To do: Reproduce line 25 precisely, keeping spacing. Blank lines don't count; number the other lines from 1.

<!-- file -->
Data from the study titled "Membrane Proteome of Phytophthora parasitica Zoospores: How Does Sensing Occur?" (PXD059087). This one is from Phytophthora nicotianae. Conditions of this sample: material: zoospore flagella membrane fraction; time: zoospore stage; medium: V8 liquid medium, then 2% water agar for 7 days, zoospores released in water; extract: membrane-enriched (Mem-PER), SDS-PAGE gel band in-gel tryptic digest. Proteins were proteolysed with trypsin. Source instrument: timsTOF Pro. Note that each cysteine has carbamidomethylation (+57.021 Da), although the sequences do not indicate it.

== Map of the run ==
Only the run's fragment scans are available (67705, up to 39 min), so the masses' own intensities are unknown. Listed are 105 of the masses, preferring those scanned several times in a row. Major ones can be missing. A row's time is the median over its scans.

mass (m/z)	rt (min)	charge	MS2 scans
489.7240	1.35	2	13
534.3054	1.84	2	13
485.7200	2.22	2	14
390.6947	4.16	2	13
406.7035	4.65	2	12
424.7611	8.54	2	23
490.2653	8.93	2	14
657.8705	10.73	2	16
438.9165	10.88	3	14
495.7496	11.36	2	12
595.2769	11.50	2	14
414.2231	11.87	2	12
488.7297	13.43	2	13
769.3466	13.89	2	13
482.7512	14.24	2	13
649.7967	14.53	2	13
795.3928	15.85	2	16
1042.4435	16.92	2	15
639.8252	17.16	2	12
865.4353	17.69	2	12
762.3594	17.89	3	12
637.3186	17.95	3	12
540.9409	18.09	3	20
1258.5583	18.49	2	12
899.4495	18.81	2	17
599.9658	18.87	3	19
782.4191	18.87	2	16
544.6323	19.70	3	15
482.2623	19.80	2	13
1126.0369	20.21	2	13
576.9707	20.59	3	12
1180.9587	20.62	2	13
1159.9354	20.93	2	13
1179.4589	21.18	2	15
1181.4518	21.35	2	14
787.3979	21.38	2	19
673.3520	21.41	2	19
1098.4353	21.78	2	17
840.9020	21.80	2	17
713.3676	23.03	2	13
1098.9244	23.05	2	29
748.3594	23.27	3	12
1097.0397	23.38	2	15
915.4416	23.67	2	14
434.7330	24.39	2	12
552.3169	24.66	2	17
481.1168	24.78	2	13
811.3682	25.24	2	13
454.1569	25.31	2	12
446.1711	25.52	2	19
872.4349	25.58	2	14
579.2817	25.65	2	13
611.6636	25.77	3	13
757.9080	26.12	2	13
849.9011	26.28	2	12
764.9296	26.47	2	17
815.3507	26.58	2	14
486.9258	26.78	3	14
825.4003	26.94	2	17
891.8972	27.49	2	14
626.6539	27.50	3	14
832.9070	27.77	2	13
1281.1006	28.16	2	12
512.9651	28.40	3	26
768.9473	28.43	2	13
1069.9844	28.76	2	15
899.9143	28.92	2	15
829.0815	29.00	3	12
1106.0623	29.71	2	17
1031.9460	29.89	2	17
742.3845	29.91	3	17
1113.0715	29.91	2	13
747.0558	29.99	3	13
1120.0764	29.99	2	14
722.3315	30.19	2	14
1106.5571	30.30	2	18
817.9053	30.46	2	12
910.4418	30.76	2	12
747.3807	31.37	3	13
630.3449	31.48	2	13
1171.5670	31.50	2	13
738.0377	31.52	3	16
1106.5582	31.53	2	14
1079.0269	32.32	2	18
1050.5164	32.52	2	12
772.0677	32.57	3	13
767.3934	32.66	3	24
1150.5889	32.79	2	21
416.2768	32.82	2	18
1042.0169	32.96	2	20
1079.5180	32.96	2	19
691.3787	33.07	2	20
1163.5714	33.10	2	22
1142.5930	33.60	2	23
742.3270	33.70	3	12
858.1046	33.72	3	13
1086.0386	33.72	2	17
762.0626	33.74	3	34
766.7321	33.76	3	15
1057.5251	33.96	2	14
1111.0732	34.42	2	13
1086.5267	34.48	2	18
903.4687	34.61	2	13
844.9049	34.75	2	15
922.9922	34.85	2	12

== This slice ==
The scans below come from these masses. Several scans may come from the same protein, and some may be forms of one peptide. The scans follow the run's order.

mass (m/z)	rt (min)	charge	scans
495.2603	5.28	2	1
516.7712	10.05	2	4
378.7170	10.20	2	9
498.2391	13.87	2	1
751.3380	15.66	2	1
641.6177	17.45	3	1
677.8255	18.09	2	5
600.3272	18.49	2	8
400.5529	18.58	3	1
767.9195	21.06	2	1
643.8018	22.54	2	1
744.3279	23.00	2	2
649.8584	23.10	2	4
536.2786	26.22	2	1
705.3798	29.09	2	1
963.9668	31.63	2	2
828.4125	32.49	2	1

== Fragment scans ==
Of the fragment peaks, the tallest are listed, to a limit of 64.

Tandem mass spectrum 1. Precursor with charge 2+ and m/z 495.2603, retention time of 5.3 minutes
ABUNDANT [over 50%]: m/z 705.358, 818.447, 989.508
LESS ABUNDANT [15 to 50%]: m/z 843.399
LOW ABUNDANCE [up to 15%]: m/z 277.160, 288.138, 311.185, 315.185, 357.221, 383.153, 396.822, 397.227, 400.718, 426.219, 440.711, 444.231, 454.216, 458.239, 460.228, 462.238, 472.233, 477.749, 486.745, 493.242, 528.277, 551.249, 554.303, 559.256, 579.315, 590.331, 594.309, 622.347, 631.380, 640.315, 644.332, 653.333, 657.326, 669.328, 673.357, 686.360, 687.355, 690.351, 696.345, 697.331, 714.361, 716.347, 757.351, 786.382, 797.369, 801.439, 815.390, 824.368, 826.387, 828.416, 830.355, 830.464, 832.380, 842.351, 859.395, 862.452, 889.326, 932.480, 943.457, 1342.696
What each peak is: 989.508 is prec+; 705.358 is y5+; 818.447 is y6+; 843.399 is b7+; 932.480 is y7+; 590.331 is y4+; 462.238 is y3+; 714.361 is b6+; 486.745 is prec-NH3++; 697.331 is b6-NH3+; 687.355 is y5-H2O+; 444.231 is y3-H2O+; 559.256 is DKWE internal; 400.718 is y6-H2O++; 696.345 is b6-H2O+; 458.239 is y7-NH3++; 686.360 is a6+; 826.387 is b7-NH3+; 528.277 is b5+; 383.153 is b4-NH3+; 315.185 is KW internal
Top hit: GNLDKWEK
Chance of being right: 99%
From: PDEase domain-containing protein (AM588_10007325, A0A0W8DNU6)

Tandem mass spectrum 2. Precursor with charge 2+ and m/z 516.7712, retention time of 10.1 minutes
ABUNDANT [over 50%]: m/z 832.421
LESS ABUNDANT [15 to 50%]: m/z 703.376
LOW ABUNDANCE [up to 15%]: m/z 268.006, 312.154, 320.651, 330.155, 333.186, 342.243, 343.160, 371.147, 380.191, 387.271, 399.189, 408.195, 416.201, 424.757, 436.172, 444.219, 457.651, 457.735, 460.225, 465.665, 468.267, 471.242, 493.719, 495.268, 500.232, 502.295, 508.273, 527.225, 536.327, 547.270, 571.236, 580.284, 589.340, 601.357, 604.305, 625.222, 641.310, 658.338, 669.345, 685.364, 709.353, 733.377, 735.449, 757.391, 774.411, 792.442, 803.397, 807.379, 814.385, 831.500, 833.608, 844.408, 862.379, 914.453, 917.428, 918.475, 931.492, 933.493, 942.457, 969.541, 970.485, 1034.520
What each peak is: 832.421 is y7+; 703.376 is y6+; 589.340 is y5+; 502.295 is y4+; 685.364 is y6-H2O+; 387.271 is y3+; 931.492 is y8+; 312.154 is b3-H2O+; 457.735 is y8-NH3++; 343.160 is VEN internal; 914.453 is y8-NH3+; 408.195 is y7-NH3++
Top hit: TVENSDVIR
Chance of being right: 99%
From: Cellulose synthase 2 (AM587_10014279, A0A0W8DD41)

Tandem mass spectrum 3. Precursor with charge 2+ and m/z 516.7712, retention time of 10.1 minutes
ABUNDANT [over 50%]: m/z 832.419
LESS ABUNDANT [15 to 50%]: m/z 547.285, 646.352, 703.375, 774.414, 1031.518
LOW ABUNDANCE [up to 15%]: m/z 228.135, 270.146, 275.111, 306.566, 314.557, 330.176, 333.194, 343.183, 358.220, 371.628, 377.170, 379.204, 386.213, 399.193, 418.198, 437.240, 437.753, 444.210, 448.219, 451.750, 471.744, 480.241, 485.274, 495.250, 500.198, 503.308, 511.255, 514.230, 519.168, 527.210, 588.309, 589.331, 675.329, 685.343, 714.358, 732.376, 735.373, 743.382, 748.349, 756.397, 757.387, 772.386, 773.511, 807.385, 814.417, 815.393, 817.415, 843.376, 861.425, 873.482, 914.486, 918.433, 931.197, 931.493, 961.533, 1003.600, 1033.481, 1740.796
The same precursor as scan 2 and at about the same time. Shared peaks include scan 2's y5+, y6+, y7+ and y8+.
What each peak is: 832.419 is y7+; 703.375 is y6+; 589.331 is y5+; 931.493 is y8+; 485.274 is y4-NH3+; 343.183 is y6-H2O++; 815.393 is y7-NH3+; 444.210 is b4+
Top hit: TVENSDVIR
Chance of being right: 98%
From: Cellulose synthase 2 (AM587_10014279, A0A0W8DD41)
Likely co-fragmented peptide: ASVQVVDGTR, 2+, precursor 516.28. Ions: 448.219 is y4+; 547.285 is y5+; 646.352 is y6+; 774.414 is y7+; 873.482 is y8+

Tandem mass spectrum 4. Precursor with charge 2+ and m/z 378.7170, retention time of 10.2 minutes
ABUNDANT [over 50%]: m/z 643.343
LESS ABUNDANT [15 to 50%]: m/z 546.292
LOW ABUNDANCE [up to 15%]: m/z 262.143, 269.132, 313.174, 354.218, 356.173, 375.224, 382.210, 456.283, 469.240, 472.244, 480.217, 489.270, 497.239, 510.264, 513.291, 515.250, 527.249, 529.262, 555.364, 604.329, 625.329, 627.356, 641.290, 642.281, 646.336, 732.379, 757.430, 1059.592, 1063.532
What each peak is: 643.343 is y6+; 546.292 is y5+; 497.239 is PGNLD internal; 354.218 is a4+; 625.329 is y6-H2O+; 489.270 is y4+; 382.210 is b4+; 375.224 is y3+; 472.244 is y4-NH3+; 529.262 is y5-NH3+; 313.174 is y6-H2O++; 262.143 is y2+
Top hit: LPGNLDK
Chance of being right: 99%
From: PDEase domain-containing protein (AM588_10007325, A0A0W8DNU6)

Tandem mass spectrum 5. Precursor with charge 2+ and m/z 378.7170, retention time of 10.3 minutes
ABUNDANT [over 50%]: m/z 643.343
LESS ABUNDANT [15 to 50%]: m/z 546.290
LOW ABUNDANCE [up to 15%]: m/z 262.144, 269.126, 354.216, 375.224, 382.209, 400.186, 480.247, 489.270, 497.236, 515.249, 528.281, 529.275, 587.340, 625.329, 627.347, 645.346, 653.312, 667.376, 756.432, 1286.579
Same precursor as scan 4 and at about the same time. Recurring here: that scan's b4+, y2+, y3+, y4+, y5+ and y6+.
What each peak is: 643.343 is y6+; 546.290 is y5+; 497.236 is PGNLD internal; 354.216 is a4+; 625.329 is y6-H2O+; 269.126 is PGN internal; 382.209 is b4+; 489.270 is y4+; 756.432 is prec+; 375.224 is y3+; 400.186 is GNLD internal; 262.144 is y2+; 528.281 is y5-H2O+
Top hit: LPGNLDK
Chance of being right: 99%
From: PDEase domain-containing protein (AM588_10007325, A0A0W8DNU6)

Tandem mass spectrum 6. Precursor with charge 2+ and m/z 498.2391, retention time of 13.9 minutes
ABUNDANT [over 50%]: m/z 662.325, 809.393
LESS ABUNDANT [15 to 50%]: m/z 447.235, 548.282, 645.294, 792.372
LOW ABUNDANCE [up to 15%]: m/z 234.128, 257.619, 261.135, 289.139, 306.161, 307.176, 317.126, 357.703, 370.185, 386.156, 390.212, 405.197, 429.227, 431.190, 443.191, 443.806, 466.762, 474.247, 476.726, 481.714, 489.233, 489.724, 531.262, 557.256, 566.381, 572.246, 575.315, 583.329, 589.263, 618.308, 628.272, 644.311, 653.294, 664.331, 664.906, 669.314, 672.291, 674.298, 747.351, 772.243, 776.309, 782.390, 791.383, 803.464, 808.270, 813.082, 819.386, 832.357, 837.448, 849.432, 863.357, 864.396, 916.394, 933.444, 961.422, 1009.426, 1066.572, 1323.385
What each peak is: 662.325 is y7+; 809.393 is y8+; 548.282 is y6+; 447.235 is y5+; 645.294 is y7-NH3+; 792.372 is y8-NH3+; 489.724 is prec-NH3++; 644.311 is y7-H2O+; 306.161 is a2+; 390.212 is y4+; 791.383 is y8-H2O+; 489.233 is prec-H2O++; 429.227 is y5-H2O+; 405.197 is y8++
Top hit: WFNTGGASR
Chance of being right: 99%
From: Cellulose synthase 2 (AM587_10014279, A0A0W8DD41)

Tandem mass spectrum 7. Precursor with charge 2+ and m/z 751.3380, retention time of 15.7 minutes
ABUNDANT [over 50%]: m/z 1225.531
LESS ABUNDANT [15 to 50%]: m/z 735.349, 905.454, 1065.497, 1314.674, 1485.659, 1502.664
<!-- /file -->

762.3594	17.89	3	12